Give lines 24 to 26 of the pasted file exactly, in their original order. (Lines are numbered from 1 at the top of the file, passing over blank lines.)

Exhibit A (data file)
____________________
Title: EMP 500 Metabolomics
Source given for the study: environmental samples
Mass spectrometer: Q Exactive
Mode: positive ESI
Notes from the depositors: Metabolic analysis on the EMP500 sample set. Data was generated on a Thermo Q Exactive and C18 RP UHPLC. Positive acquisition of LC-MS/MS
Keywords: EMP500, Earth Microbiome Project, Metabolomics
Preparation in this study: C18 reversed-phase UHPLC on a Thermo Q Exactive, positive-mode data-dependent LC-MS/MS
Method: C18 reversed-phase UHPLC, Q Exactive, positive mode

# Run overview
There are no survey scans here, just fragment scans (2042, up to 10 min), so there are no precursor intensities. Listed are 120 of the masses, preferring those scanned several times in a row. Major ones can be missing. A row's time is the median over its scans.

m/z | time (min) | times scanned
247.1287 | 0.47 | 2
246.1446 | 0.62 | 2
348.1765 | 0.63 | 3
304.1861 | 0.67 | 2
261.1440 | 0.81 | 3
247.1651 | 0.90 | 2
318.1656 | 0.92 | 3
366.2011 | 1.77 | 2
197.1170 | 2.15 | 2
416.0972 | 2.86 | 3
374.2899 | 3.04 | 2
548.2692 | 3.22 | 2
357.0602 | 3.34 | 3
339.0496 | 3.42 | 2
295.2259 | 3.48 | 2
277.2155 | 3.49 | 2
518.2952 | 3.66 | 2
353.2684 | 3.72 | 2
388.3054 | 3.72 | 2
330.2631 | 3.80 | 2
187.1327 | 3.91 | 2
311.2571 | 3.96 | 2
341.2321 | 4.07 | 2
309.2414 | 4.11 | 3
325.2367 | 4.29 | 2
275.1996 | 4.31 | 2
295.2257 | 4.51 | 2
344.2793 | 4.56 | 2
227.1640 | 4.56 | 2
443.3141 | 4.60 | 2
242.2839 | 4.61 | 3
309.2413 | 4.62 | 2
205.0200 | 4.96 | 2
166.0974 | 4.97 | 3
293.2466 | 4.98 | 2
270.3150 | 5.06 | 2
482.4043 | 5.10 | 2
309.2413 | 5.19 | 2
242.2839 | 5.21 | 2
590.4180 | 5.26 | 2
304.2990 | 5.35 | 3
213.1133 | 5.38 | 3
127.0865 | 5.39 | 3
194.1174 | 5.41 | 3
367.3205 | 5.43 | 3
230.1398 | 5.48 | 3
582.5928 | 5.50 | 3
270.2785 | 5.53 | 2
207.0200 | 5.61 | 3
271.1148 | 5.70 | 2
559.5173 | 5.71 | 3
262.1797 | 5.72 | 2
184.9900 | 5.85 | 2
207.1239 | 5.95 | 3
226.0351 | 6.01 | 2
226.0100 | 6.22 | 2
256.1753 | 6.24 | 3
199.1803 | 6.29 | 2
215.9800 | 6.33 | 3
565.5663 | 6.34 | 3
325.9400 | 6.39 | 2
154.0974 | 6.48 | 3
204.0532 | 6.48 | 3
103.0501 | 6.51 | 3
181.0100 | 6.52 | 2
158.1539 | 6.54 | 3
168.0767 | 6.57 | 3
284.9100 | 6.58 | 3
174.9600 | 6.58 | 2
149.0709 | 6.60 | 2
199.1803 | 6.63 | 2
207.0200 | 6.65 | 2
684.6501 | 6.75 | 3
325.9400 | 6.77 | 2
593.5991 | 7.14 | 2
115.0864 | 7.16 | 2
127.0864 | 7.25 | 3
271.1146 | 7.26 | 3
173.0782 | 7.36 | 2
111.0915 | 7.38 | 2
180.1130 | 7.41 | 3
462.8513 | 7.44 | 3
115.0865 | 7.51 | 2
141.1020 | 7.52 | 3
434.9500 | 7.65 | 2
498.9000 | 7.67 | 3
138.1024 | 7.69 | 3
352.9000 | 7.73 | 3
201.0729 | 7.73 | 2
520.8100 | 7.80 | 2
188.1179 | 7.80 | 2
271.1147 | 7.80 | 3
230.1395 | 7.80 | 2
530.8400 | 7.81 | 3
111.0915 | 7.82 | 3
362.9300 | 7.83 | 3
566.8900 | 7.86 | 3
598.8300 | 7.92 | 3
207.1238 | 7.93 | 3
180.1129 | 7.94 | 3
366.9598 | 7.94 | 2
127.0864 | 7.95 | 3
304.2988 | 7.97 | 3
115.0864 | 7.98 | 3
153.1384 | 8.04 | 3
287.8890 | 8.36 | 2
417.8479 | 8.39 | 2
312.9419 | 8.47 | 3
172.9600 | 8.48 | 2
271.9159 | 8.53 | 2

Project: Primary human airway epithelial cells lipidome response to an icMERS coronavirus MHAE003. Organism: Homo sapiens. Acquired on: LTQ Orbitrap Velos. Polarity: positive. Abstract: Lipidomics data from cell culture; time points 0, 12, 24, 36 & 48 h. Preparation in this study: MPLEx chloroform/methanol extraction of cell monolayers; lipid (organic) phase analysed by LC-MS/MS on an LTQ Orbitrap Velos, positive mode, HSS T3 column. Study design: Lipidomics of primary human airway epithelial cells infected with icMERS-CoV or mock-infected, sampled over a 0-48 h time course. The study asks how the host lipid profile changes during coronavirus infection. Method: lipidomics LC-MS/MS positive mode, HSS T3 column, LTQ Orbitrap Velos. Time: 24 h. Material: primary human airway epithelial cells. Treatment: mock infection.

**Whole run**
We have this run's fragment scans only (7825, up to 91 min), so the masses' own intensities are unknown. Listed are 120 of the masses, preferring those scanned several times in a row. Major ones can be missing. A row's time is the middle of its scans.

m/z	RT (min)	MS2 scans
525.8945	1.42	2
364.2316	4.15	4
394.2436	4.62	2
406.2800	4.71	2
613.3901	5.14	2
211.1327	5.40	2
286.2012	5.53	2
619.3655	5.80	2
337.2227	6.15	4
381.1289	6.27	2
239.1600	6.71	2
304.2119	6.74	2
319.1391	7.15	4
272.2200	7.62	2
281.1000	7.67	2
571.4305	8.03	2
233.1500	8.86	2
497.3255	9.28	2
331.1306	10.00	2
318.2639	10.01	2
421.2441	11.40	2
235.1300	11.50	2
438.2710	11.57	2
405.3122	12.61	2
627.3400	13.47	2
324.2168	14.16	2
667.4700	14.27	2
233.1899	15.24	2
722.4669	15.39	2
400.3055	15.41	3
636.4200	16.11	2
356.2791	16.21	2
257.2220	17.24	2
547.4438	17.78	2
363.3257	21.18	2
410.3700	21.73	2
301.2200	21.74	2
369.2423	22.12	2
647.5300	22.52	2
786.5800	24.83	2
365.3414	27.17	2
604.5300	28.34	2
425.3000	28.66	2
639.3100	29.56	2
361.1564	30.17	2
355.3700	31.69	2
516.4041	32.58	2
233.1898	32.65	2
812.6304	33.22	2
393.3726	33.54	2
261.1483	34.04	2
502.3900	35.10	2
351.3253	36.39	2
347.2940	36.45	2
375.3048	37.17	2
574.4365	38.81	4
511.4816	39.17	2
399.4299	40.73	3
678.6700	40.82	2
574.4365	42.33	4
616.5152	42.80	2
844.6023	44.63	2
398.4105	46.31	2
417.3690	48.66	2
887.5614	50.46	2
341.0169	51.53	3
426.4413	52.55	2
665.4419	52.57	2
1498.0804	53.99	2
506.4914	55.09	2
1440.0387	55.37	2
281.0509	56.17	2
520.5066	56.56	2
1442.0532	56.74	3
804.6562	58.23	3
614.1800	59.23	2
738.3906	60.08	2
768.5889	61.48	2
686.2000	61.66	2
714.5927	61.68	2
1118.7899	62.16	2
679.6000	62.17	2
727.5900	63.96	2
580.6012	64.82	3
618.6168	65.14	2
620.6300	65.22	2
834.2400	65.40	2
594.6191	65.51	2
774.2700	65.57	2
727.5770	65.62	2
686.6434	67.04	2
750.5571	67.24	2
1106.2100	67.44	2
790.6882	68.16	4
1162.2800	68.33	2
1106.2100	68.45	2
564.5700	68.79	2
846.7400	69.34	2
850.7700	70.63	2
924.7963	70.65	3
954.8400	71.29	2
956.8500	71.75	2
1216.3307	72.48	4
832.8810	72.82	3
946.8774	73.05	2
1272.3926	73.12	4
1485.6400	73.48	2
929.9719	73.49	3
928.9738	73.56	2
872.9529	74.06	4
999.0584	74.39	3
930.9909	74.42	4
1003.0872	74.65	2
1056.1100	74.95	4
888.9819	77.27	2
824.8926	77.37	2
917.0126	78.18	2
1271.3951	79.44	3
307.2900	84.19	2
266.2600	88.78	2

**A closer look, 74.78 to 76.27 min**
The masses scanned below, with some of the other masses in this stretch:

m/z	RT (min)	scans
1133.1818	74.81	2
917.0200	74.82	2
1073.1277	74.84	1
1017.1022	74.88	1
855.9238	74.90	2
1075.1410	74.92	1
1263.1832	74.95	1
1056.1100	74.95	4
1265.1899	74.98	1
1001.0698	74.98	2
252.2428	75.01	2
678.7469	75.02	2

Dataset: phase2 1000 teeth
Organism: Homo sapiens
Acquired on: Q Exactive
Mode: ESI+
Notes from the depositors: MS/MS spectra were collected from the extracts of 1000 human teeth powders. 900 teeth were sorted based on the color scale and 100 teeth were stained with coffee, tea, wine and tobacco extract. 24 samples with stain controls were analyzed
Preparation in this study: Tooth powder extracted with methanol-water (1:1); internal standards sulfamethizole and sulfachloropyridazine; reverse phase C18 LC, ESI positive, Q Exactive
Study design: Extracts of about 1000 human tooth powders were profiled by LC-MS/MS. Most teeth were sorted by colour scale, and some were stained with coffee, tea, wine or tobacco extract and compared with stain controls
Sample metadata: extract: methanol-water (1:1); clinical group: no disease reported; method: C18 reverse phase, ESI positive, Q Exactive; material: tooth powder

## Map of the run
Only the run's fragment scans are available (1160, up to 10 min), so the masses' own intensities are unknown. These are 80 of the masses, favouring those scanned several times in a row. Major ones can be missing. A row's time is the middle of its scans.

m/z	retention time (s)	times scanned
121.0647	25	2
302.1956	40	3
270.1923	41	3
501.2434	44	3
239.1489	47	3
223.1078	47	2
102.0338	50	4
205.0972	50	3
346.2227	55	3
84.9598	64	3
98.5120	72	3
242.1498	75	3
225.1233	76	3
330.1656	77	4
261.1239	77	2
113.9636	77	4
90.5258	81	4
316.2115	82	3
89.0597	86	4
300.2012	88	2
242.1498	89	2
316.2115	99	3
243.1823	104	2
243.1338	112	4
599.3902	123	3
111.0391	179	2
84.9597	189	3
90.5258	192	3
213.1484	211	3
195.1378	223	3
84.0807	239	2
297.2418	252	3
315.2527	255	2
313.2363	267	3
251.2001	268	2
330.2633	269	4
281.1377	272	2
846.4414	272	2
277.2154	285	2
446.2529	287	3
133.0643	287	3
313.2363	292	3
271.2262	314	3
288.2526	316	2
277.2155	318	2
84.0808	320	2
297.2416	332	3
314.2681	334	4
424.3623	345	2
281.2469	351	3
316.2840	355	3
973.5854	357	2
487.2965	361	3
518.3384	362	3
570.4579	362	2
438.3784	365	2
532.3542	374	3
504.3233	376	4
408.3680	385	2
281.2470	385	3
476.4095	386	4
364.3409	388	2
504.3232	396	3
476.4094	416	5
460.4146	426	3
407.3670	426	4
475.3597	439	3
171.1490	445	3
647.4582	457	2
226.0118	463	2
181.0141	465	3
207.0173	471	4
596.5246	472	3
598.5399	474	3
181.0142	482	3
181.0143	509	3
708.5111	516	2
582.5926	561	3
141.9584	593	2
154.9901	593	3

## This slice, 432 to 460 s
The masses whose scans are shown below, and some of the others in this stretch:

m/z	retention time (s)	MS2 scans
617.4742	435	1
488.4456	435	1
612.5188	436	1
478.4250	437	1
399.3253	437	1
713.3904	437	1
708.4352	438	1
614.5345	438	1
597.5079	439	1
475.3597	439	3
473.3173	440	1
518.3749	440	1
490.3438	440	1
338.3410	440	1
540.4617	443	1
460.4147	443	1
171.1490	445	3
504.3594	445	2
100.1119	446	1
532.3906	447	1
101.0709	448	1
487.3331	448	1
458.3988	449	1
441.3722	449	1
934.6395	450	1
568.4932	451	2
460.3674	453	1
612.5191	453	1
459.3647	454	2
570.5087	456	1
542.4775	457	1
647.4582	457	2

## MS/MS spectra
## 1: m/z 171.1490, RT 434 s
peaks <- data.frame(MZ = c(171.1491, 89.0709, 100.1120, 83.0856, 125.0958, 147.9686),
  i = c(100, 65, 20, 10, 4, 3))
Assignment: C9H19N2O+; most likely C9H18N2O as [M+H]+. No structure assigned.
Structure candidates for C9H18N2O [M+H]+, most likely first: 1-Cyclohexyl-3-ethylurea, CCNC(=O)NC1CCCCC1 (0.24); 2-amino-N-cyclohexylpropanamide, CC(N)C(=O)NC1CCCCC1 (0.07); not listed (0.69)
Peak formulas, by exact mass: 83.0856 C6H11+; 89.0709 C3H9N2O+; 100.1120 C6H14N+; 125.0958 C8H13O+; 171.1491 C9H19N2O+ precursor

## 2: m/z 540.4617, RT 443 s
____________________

357.0602 | 3.34 | 3
339.0496 | 3.42 | 2
295.2259 | 3.48 | 2